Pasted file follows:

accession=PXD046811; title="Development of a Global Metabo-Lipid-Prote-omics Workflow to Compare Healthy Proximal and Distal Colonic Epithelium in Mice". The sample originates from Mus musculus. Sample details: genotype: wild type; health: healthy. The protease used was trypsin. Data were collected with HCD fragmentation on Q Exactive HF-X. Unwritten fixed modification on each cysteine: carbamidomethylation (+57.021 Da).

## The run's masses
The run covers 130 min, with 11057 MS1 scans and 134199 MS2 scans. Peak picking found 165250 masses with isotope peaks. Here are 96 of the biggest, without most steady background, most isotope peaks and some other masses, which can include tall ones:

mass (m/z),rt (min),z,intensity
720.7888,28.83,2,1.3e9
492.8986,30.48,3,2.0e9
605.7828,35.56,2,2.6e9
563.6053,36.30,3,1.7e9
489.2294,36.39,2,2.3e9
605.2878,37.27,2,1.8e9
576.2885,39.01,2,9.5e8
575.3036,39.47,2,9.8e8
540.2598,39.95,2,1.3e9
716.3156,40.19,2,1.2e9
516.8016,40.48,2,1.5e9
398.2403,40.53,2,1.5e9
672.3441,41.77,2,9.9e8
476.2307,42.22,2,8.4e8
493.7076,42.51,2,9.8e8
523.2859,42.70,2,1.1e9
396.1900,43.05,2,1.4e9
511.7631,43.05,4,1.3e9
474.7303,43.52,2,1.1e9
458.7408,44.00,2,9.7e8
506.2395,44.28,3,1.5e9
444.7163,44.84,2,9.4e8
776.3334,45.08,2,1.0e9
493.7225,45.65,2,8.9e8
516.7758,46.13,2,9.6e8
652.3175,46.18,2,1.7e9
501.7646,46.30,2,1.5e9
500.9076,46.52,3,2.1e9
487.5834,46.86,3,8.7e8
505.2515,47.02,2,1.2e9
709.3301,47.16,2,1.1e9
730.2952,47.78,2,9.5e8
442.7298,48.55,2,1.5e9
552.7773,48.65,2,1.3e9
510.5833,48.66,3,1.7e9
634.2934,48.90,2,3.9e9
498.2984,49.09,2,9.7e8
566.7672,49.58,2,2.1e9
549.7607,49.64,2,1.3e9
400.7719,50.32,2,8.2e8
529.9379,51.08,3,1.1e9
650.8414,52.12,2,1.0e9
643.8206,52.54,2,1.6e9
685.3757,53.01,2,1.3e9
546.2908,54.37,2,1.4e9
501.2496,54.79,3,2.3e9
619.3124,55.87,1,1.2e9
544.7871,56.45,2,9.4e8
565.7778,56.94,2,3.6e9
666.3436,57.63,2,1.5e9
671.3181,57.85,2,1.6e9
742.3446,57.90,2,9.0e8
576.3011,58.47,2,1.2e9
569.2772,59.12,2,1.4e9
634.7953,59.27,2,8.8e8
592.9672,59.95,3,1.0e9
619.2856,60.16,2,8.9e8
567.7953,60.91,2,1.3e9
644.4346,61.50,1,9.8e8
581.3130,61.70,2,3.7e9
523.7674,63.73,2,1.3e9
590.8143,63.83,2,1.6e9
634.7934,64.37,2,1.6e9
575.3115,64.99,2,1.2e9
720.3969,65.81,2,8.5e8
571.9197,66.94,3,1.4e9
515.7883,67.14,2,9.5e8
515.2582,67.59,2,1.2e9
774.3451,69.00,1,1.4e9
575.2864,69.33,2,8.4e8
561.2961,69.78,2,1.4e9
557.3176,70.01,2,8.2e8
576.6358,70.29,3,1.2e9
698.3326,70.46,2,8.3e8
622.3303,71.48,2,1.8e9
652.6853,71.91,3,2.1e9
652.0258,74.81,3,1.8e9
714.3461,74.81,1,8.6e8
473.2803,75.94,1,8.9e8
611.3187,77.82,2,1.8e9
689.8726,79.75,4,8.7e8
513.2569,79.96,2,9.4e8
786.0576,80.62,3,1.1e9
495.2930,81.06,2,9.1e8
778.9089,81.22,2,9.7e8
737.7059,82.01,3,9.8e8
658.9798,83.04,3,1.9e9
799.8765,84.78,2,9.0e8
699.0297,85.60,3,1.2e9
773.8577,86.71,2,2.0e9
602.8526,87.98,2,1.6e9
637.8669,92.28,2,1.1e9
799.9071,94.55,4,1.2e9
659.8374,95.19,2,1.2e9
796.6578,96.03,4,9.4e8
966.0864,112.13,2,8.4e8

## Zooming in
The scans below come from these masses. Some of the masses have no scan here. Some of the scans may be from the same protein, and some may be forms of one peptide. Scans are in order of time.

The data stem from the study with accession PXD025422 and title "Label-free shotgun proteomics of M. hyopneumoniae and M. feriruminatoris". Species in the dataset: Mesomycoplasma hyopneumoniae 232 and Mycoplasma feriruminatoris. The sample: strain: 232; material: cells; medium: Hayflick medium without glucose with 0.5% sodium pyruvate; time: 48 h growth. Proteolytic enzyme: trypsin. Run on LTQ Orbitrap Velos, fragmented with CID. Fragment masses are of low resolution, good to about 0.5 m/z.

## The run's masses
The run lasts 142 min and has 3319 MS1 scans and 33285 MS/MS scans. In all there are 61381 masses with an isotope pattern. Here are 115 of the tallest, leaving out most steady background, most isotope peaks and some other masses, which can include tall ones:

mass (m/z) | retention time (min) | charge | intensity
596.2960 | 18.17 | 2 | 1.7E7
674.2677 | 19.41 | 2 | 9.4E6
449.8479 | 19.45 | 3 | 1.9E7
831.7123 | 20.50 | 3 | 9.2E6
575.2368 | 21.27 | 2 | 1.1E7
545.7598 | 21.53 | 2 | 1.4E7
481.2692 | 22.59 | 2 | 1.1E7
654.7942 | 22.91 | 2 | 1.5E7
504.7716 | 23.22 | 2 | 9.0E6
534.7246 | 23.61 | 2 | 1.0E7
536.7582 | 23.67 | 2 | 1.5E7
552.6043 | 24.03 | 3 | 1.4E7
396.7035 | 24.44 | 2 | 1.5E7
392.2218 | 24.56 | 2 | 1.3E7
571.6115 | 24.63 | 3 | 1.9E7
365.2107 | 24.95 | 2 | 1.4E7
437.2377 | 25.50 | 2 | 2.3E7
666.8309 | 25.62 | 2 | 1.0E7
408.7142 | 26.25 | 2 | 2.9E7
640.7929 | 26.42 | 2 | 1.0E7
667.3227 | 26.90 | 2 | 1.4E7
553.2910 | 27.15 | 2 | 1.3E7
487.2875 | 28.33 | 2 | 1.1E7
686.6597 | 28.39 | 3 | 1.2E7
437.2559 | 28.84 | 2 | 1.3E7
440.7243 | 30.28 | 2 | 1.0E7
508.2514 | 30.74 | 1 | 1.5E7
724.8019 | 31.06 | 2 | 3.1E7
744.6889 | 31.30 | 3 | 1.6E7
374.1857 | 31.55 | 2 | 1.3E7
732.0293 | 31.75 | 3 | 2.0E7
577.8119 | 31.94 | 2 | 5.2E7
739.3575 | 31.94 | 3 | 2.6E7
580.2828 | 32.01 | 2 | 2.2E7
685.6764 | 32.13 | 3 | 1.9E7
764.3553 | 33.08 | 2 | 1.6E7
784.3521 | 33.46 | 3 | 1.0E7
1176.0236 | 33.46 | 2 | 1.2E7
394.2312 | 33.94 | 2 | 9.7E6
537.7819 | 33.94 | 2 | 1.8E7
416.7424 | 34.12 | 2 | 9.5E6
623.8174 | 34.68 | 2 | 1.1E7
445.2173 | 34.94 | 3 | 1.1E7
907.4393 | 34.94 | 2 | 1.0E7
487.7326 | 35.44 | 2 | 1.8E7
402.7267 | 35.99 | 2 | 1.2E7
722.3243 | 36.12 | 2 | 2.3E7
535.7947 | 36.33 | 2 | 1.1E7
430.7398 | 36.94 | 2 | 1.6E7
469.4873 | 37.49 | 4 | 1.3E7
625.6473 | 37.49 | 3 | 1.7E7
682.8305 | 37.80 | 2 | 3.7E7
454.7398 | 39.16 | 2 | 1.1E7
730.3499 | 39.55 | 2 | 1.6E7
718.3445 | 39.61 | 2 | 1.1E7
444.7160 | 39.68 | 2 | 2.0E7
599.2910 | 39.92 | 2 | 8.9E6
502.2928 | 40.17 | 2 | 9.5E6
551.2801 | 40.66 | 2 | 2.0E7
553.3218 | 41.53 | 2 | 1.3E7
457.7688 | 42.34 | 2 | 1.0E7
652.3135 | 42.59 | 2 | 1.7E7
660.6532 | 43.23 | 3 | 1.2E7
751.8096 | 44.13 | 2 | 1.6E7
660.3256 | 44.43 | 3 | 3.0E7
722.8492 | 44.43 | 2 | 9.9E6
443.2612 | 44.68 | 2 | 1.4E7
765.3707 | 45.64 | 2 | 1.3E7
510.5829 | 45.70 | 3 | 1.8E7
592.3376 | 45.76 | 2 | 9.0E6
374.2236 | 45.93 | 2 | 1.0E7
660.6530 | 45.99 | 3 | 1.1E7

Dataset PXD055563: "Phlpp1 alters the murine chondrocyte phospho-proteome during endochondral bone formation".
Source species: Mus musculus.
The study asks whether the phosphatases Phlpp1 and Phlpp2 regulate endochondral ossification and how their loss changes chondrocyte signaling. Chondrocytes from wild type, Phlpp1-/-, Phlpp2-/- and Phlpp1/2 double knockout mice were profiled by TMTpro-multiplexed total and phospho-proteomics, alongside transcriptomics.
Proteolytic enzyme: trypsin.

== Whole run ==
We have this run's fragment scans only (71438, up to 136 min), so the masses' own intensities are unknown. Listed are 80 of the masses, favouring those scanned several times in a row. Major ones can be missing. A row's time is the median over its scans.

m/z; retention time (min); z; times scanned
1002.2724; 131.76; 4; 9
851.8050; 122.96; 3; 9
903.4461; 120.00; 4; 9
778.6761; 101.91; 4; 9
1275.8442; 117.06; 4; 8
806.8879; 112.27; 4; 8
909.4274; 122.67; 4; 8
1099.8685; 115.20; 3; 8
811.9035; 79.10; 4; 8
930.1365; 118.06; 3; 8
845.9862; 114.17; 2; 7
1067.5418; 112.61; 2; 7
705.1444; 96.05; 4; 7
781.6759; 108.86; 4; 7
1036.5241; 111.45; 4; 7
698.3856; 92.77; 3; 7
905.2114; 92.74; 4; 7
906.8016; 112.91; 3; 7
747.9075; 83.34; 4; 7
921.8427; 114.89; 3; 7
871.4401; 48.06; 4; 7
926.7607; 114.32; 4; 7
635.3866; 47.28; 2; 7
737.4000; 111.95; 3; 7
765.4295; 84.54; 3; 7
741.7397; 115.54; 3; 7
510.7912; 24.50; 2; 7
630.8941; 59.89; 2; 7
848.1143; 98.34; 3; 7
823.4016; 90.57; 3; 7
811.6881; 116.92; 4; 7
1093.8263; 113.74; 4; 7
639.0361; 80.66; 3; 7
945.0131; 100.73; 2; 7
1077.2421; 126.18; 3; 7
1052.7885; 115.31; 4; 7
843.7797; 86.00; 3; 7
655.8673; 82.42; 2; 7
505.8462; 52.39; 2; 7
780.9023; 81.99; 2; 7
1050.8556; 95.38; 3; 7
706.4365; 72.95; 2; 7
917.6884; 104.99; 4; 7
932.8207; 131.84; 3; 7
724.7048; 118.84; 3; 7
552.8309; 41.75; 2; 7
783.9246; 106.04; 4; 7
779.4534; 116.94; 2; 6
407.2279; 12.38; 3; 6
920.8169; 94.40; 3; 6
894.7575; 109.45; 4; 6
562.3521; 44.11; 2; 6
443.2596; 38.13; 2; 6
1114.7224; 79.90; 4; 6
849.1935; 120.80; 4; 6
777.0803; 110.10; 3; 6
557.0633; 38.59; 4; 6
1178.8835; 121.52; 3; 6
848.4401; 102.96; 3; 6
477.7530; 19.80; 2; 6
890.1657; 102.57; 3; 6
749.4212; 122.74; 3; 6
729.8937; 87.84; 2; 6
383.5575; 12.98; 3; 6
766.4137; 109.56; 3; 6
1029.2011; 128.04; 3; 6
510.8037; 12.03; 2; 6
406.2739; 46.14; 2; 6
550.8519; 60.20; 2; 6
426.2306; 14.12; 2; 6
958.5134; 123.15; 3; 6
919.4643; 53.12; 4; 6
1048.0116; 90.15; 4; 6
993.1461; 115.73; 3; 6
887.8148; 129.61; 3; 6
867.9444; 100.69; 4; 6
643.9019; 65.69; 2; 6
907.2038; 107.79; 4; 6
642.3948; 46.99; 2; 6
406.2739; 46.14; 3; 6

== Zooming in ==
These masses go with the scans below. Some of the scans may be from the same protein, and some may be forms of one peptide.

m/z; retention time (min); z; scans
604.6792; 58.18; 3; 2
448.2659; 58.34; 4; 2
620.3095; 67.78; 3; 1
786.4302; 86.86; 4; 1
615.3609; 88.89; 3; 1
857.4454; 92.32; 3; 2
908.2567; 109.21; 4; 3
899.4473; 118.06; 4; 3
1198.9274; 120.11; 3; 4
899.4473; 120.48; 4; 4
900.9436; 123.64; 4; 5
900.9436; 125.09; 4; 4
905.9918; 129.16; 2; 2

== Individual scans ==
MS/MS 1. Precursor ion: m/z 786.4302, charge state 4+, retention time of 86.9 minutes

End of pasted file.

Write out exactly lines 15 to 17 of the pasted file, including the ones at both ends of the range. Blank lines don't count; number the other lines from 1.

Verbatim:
516.8016,40.48,2,1.5e9
398.2403,40.53,2,1.5e9
672.3441,41.77,2,9.9e8